Be prepared to self-rescue. Cell phone service is limited in the park. Make plans for self-rescue or get assistance from other climbers should an unexpected incident arise. Clearly and loudly call out for help. If a phone is available, call 911. Be prepared to tell the dispatcher the rock formation, climbing route name, nearest landmark and meeting place so that you can direct rescuers to the accident site. Park staff, if available, will provide assistance to the limit of their abilities;however, help may not arrive on-scene for several hours.
Report significant hazards and any injuries to a ranger, even those that do not require assistance, so that future climbers can be warned of the situation. The closest medical facility is Moab Regional Hospital. Watch for snakes, spiny plants, poison ivy, biting insects, and falling rocks. Always wear a helmet!
Good Climbing Practices
Only by following a low-impact climbing ethic can climbers protect the park's outstanding natural features and biological diversity for future generations. To accomplish this goal, renew your commitment to leaving no trace and adopt this code of ethics for low impact climbing:
Tread Lightly. Practice "Leave No Trace" ethics. Pack out what you pack in. Don't mark on rocks; scratches and carvings are considered graffiti which is against the law. Use of a bag system for human waste is recommended. Supplies are available for a minimal charge at the visitor center.
Your steps matter! Help protect the park's sensitive desert soils. Travel to and from routes in sandy washes (where water flows when it rains), on rock, or on designated trails. Approach trails to some climbing routes will be established with labeled brown carsonite posts. Don't create multiple paths to the same cliff (known as "social trails"), even if it is the shortest distance to your climb. Short-cutting damages vegetation, increases soil erosion, destroys animal burrows, and promotes the spread of exotic plants.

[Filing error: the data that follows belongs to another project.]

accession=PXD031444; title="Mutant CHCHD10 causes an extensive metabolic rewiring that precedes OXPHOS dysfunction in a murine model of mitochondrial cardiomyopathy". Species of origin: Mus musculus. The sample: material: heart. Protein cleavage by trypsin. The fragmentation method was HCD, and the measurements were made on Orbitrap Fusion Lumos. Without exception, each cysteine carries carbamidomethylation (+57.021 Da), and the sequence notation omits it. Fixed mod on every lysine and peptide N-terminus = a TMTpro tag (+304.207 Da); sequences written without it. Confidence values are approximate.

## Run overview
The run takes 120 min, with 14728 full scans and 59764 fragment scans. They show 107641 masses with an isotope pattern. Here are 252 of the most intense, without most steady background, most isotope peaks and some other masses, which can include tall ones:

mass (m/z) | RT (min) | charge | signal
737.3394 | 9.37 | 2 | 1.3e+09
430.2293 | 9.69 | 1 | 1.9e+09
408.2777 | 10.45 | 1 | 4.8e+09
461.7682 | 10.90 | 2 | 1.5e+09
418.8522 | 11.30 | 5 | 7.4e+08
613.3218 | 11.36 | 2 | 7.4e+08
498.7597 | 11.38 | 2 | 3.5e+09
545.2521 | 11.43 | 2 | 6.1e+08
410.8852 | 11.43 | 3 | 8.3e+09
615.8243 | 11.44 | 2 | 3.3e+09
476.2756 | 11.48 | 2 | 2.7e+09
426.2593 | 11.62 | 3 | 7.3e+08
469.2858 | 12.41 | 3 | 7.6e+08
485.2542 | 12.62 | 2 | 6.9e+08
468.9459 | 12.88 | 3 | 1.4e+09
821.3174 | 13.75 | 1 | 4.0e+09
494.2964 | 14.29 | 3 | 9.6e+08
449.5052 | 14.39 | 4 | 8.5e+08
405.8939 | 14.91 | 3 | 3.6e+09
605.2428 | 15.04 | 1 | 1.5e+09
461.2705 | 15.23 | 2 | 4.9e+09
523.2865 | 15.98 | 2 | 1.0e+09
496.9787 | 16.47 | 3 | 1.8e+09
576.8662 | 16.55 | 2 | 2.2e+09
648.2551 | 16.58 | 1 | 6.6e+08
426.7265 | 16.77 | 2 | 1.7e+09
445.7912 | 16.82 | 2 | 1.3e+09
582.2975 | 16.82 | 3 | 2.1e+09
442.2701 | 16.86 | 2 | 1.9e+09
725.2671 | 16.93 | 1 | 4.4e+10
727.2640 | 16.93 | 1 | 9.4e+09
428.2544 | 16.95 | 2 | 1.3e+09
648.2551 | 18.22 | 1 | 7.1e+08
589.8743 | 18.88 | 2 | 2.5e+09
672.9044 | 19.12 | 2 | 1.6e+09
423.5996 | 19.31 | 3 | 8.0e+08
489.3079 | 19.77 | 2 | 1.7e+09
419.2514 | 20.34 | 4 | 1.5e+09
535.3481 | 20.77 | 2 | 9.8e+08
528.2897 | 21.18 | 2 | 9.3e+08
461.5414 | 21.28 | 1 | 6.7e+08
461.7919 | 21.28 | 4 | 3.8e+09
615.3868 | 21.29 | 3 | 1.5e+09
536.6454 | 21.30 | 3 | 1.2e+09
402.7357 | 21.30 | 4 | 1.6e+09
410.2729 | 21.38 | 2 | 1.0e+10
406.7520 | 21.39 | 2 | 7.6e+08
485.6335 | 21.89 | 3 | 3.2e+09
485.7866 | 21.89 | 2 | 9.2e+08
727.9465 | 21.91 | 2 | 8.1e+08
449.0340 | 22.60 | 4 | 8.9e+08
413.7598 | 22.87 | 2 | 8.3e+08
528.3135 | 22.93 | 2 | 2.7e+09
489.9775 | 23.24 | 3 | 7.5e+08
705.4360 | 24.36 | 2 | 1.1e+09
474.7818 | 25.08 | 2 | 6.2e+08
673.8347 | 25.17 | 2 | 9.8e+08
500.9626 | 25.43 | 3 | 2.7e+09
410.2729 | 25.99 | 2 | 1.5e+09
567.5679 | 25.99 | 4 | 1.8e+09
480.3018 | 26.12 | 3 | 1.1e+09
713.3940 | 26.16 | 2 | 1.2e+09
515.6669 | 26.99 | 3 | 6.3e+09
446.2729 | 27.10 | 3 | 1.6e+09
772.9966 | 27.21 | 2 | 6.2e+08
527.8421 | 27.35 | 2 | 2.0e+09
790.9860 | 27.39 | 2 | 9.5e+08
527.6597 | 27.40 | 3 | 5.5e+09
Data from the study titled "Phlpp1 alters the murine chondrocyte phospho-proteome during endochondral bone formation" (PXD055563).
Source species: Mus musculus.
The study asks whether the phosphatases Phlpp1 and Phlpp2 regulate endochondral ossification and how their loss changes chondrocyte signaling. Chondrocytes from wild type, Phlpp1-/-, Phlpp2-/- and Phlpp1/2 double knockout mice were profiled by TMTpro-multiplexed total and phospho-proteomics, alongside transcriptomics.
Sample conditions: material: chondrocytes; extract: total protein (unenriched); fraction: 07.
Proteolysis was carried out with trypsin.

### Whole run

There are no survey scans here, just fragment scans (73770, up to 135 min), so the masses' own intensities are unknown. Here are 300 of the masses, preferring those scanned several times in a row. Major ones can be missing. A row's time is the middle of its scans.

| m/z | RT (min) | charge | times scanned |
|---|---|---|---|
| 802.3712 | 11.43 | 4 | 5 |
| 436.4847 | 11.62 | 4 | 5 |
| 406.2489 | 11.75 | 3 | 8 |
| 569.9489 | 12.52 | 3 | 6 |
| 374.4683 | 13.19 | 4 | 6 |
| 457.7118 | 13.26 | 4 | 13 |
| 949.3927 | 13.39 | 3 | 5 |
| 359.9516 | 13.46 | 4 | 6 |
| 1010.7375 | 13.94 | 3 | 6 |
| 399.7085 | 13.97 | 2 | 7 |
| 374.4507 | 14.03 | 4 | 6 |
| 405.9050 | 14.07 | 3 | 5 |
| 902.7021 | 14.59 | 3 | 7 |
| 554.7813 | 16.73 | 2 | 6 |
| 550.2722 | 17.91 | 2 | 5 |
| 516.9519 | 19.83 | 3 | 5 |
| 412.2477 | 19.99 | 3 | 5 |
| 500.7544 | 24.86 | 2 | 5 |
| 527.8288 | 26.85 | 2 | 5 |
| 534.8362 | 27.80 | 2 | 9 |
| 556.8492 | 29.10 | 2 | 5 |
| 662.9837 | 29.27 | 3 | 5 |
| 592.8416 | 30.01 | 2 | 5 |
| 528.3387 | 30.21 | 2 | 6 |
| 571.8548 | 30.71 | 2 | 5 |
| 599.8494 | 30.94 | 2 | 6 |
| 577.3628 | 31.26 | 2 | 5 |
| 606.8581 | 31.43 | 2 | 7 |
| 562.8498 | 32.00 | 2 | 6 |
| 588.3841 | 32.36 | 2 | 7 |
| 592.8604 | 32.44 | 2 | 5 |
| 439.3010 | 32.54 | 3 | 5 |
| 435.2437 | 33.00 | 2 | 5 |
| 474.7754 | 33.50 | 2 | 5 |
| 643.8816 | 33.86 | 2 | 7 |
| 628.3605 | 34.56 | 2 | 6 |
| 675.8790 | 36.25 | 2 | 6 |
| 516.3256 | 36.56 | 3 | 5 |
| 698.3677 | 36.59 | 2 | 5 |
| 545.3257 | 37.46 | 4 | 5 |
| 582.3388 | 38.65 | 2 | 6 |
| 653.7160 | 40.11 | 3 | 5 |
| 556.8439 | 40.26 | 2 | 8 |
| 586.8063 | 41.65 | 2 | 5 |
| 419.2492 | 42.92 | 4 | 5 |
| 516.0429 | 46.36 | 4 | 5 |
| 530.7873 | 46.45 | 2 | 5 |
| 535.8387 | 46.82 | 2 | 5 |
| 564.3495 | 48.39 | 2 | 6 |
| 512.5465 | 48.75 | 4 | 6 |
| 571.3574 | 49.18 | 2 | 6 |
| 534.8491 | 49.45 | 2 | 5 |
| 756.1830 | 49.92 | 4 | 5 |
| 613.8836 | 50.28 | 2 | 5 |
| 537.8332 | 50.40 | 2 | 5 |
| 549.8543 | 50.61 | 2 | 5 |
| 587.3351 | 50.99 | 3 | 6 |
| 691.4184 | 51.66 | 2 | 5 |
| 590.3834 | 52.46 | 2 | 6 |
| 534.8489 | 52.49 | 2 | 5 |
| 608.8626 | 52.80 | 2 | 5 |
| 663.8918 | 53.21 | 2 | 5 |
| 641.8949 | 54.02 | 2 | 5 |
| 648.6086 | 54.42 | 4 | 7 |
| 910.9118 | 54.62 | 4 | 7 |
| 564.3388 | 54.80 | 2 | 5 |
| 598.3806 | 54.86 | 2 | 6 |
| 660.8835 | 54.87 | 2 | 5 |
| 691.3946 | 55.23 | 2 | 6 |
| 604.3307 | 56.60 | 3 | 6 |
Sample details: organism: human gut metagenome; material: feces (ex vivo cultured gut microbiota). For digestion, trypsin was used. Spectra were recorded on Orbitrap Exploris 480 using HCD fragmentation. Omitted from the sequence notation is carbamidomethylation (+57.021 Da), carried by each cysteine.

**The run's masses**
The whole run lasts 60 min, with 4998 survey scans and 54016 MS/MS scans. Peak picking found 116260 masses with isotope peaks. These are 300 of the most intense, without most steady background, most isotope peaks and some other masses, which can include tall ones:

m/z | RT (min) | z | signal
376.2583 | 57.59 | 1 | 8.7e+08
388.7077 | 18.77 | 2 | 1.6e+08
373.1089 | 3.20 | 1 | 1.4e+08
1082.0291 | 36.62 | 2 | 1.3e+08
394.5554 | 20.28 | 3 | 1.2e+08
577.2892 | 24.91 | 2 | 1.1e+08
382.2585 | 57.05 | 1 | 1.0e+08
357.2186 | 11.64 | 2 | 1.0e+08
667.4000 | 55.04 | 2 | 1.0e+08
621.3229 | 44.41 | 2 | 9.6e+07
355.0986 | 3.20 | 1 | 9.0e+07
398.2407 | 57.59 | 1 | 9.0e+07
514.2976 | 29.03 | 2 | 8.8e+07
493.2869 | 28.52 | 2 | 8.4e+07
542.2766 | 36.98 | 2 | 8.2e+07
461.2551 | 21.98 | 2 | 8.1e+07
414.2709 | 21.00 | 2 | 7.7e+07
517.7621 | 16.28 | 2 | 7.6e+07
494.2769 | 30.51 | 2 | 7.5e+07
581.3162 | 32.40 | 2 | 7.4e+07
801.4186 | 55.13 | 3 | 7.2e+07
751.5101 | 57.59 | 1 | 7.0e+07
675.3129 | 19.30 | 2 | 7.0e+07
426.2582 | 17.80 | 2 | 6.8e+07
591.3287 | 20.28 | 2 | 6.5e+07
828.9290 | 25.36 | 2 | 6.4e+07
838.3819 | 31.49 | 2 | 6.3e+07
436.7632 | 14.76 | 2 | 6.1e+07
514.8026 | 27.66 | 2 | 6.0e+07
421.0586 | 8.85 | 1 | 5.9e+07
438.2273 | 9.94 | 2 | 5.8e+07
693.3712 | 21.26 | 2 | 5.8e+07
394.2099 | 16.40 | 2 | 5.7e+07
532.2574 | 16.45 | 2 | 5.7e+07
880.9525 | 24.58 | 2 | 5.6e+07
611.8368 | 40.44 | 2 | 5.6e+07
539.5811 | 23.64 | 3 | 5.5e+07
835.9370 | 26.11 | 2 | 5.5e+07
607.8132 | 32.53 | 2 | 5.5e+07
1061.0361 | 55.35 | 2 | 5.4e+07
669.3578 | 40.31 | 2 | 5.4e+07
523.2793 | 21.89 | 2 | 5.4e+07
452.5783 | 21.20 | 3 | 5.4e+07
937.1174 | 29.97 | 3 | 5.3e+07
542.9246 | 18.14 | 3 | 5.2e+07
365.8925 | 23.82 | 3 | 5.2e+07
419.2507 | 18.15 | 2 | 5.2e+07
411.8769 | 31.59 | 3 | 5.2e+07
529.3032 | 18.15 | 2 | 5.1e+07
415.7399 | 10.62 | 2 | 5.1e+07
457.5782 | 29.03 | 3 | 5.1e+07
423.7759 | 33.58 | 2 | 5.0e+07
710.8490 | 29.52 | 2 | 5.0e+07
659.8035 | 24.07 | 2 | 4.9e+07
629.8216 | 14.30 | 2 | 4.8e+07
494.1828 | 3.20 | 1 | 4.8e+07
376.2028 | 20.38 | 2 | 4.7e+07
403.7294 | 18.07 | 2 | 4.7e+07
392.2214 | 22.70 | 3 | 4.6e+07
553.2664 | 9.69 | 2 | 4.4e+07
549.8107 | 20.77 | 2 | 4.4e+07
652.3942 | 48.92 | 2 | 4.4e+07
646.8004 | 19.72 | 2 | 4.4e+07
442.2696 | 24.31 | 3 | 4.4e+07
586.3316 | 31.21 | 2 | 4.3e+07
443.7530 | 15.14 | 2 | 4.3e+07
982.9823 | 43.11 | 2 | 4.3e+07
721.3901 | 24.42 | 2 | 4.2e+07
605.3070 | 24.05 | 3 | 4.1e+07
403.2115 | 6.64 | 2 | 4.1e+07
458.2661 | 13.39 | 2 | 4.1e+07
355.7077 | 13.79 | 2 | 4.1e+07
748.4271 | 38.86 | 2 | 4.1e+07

Be considerate of other visitors. The majority of Arches' rock climbs are very close to the road or located in busy areas of the park. Do your part to maintain a low profile. During peak visitation, spring through fall, climbers are recommended to park in established pullouts and parking lots.
Consider leaving your pet at home. While pets are allowed in the park, they must be on a leash at all times and are only allowed in developed areas like campgrounds and paved areas. They are not allowed on or off trails. Desert heat can be deadly to your pet. Temperatures over 65°F can turn the inside of your car into an oven, and animals tied outside to your car can suffer just as much.
Experts use gear expertly.It is essential that fixed gear be of high quality and the installers be experienced and skilled in setting bolts to ensure not only the first ascent party's safety but ensure the safety of future climbers. Please keep the following best practices in mind regarding fixed gear:
It is your responsibility to know all route closures. Some routes or features inside Arches National Park are closed to rock climbing, temporarily or permanently, and access and/or egress trails may be rerouted to avoid harm to wildlife and other resources. Check this list or the visitor center's climber kiosk for updated route closures every time you register to climb. Closures are strictly enforced.